Will 5G become a threat to DAB?
The new 5G network standard offers great potential for an efficient distribution of media content. As part of a research project, LTE 5G field tests for radio is currently under way in the vicinity of Munich in Bavaria. Large-scale TV transmissions will use the broadcasting mode FeMBMS from a transmitter location Wendelstein (1828 m above sea level) with an output power of 100 kilowatt ERP.
The field test significantly promotes the further technical development in this area and prepares for a link between broadcasting and mobile radio (unicast).
With the mode FeMBMS (Further evolved Multimedia Broadcast Multicast Service) large transmission cells are combined with small transmission cells to create a large-area coverage up to 60 km. For this purpose, TV signals are broadcast simultaneously as test radio in channel 56 from the Wendelstein transmitter and from additional BR transmitter sites in Munich. Broadcasts are scheduled to begin at the end of 2018.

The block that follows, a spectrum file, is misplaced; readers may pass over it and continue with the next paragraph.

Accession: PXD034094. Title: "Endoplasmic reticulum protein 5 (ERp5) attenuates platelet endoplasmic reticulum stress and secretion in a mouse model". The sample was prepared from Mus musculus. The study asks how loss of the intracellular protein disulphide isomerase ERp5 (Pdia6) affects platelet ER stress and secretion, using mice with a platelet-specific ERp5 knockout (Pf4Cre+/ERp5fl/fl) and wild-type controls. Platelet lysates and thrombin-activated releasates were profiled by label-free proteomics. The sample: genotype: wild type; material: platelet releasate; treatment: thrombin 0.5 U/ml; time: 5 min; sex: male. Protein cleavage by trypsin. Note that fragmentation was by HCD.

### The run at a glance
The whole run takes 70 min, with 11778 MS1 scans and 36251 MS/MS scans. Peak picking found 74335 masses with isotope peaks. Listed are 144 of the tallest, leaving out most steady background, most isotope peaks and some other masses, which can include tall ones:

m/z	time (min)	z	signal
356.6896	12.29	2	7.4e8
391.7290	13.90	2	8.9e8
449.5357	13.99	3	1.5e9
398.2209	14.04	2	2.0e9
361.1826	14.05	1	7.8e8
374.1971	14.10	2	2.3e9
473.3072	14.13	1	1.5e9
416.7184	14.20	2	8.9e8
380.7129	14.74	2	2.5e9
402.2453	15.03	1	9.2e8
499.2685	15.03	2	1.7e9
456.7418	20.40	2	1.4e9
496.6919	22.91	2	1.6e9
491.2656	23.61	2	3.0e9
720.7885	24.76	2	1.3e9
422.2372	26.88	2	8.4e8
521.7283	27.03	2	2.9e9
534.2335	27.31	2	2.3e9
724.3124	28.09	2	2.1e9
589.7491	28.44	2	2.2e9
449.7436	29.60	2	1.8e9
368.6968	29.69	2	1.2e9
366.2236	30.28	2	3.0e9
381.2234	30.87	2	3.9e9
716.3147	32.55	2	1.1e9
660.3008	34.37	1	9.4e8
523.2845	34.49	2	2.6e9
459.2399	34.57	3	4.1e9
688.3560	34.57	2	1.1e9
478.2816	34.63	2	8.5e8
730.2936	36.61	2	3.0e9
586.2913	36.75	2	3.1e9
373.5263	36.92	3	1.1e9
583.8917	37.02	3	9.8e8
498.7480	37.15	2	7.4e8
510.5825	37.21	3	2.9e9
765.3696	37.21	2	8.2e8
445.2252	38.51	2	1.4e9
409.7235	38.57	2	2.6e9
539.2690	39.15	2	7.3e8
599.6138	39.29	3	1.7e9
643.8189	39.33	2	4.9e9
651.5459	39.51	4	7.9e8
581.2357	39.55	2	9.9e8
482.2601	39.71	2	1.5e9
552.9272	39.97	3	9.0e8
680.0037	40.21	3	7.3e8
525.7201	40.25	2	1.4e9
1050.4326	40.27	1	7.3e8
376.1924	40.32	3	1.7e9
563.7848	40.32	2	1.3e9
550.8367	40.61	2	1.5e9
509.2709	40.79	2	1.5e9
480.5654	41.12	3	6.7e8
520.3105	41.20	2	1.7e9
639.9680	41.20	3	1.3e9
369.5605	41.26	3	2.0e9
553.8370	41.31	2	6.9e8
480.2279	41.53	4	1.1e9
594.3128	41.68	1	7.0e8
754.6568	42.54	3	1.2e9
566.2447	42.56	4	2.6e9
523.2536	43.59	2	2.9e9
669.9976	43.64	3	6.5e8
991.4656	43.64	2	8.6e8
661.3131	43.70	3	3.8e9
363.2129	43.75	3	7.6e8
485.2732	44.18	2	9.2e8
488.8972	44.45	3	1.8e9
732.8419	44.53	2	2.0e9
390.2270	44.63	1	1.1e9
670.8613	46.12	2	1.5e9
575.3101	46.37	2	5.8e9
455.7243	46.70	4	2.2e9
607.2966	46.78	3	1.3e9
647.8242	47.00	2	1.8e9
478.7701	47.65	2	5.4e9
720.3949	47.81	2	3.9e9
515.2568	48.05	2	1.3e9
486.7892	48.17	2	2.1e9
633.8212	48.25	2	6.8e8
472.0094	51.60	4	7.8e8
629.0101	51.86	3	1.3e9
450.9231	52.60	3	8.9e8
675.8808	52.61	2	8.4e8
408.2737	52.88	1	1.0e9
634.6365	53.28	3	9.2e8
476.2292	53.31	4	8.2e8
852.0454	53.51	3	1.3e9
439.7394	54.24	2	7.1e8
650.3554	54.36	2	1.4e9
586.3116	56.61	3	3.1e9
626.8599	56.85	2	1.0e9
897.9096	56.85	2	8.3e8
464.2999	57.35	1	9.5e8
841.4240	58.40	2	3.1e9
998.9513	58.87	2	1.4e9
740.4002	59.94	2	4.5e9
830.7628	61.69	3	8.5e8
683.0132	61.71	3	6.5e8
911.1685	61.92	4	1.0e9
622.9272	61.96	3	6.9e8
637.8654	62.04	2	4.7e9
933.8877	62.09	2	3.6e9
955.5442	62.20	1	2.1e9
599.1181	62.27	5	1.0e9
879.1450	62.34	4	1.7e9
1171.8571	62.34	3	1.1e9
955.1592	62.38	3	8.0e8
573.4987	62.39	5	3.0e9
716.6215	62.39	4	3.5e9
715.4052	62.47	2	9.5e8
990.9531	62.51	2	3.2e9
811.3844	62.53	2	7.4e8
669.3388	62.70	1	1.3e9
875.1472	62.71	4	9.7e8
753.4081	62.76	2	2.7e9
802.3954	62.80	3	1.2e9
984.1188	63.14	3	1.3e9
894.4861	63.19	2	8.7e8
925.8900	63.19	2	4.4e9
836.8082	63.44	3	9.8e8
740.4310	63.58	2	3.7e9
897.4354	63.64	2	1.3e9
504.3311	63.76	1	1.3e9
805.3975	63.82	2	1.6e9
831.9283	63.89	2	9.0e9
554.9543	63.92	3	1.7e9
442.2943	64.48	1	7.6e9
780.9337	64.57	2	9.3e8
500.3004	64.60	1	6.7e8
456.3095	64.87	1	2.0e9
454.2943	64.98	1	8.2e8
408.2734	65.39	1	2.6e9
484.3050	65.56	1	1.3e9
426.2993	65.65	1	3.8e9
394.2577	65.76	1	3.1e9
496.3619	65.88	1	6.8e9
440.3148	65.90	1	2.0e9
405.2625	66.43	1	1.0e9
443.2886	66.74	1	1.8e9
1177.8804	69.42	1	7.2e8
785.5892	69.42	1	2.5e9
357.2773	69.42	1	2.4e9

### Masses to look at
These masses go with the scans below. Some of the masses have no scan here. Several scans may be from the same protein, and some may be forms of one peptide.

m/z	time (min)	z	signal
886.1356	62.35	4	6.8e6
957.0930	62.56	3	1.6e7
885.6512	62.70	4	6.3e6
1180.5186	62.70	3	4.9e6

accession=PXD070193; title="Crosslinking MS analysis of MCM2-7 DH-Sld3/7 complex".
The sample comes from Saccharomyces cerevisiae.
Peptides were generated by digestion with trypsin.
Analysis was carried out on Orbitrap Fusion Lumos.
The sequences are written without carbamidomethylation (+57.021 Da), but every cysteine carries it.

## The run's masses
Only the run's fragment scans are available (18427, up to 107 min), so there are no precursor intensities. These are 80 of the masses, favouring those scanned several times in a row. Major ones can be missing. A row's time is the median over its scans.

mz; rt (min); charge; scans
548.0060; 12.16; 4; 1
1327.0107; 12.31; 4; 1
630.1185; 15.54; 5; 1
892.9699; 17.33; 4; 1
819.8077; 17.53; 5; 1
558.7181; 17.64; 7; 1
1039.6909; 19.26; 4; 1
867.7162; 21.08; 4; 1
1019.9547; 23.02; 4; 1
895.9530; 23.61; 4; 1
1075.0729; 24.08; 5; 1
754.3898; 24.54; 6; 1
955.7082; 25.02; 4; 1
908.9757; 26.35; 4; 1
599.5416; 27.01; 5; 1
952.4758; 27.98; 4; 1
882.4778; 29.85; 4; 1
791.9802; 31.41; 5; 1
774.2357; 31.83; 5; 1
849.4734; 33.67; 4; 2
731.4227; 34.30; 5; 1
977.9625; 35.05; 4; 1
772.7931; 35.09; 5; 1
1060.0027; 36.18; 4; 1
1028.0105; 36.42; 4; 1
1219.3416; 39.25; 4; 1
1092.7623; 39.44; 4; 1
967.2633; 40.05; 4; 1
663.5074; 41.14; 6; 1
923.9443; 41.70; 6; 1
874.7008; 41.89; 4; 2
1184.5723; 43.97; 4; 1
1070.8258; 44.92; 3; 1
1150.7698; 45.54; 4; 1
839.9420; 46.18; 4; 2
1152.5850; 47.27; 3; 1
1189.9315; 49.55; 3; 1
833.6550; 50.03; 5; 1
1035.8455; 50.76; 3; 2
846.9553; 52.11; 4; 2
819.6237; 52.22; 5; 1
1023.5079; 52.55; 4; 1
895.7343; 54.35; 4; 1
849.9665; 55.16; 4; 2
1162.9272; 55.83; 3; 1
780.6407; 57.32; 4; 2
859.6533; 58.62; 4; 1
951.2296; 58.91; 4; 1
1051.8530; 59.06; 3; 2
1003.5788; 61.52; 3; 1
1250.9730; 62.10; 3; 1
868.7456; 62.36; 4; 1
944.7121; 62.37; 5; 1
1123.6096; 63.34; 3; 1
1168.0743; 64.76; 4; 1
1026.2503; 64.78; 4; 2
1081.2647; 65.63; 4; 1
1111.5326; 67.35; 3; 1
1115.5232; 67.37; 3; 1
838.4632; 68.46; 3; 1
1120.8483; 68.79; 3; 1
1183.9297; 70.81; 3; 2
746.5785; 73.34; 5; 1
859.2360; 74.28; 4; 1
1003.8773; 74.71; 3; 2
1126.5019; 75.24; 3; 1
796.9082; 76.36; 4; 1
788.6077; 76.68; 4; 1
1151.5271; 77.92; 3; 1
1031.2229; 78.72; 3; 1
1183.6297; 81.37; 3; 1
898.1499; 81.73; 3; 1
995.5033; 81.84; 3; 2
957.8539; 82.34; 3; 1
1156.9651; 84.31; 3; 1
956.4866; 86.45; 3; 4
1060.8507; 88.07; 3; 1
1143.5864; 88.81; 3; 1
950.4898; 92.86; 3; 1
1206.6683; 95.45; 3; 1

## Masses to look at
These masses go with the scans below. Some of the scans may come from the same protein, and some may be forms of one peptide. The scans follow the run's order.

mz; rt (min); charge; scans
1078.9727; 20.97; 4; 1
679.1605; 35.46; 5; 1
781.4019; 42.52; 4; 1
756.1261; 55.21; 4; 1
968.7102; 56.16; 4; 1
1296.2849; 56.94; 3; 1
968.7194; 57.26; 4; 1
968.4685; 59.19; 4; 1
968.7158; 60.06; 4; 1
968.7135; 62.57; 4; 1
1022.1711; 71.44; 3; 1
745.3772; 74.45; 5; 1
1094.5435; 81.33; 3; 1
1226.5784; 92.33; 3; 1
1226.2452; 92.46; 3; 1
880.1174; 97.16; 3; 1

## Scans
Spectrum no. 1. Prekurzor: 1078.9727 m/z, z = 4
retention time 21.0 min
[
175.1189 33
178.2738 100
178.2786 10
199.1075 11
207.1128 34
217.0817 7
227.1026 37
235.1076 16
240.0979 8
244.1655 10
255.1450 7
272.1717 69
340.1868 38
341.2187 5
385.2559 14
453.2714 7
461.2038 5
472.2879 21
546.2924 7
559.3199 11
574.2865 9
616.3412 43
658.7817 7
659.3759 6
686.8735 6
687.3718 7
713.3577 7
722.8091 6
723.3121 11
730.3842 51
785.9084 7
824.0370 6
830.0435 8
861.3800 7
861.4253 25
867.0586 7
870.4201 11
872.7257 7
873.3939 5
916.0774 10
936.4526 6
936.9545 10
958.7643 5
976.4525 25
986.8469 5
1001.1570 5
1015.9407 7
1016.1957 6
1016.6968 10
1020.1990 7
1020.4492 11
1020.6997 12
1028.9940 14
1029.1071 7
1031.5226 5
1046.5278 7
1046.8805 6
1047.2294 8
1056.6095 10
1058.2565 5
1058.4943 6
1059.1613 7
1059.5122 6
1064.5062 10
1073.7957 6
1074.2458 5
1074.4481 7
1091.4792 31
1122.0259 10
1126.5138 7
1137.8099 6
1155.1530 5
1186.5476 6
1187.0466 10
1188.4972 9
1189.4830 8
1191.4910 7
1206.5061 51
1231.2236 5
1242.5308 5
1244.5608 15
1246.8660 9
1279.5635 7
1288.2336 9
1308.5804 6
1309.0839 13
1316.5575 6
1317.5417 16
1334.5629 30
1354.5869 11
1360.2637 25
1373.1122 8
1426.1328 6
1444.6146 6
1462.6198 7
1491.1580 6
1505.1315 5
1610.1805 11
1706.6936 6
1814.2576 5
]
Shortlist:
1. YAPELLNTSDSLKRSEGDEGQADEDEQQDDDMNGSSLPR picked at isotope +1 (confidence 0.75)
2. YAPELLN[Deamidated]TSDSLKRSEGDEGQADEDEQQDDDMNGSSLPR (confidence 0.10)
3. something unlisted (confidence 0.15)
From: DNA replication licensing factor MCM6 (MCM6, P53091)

Partners involved in the project are IRT GmbH, Kathrein Werke KG, Rohde & Schwarz GmbH & Co KG, public broadcaster Bayerischer Rundfunk and the mobile operator Telefonica Germany. The project is funded by the Bavarian Research Foundation.
In June 2017, international standardisation work was completed with the participation of European broadcasters and industry in order to efficiently transmit broadcasting services in large-scale 4G and 5G networks.
Following the news that 5G Broadcasting (FeMBMS*) is being tested for the first time this autumn in parts of southern Bavaria, industry chiefs have been keen to point out that this doesn't mean the end of DAB digital radio services.
Helwin Lesch, the Director of Distribution at Bavaria's public service broadcaster BR, has said that the new 5G Broadcasting mode FeMBMS will not replace the digital terrestrial radio DAB+. Although theoretically radio broadcasting could also be broadcast on the data stream, the 5G Broadcasting mode will "come primarily for video."
Industry leaders had been debating if DAB is, in fact, an intermediary technology - a stepping stone between FM and IP-radio. Concerns were voiced that if DAB is seen as a temporary stepping stone, it will put off industry, who may fear they will not receive a return on their investments and be a deterrent to consumers.
An ironic twist to this story is that the DAB system was invented in Munich in the mid 1980's and developed by the public broadcaster Bayrische Rundfunk.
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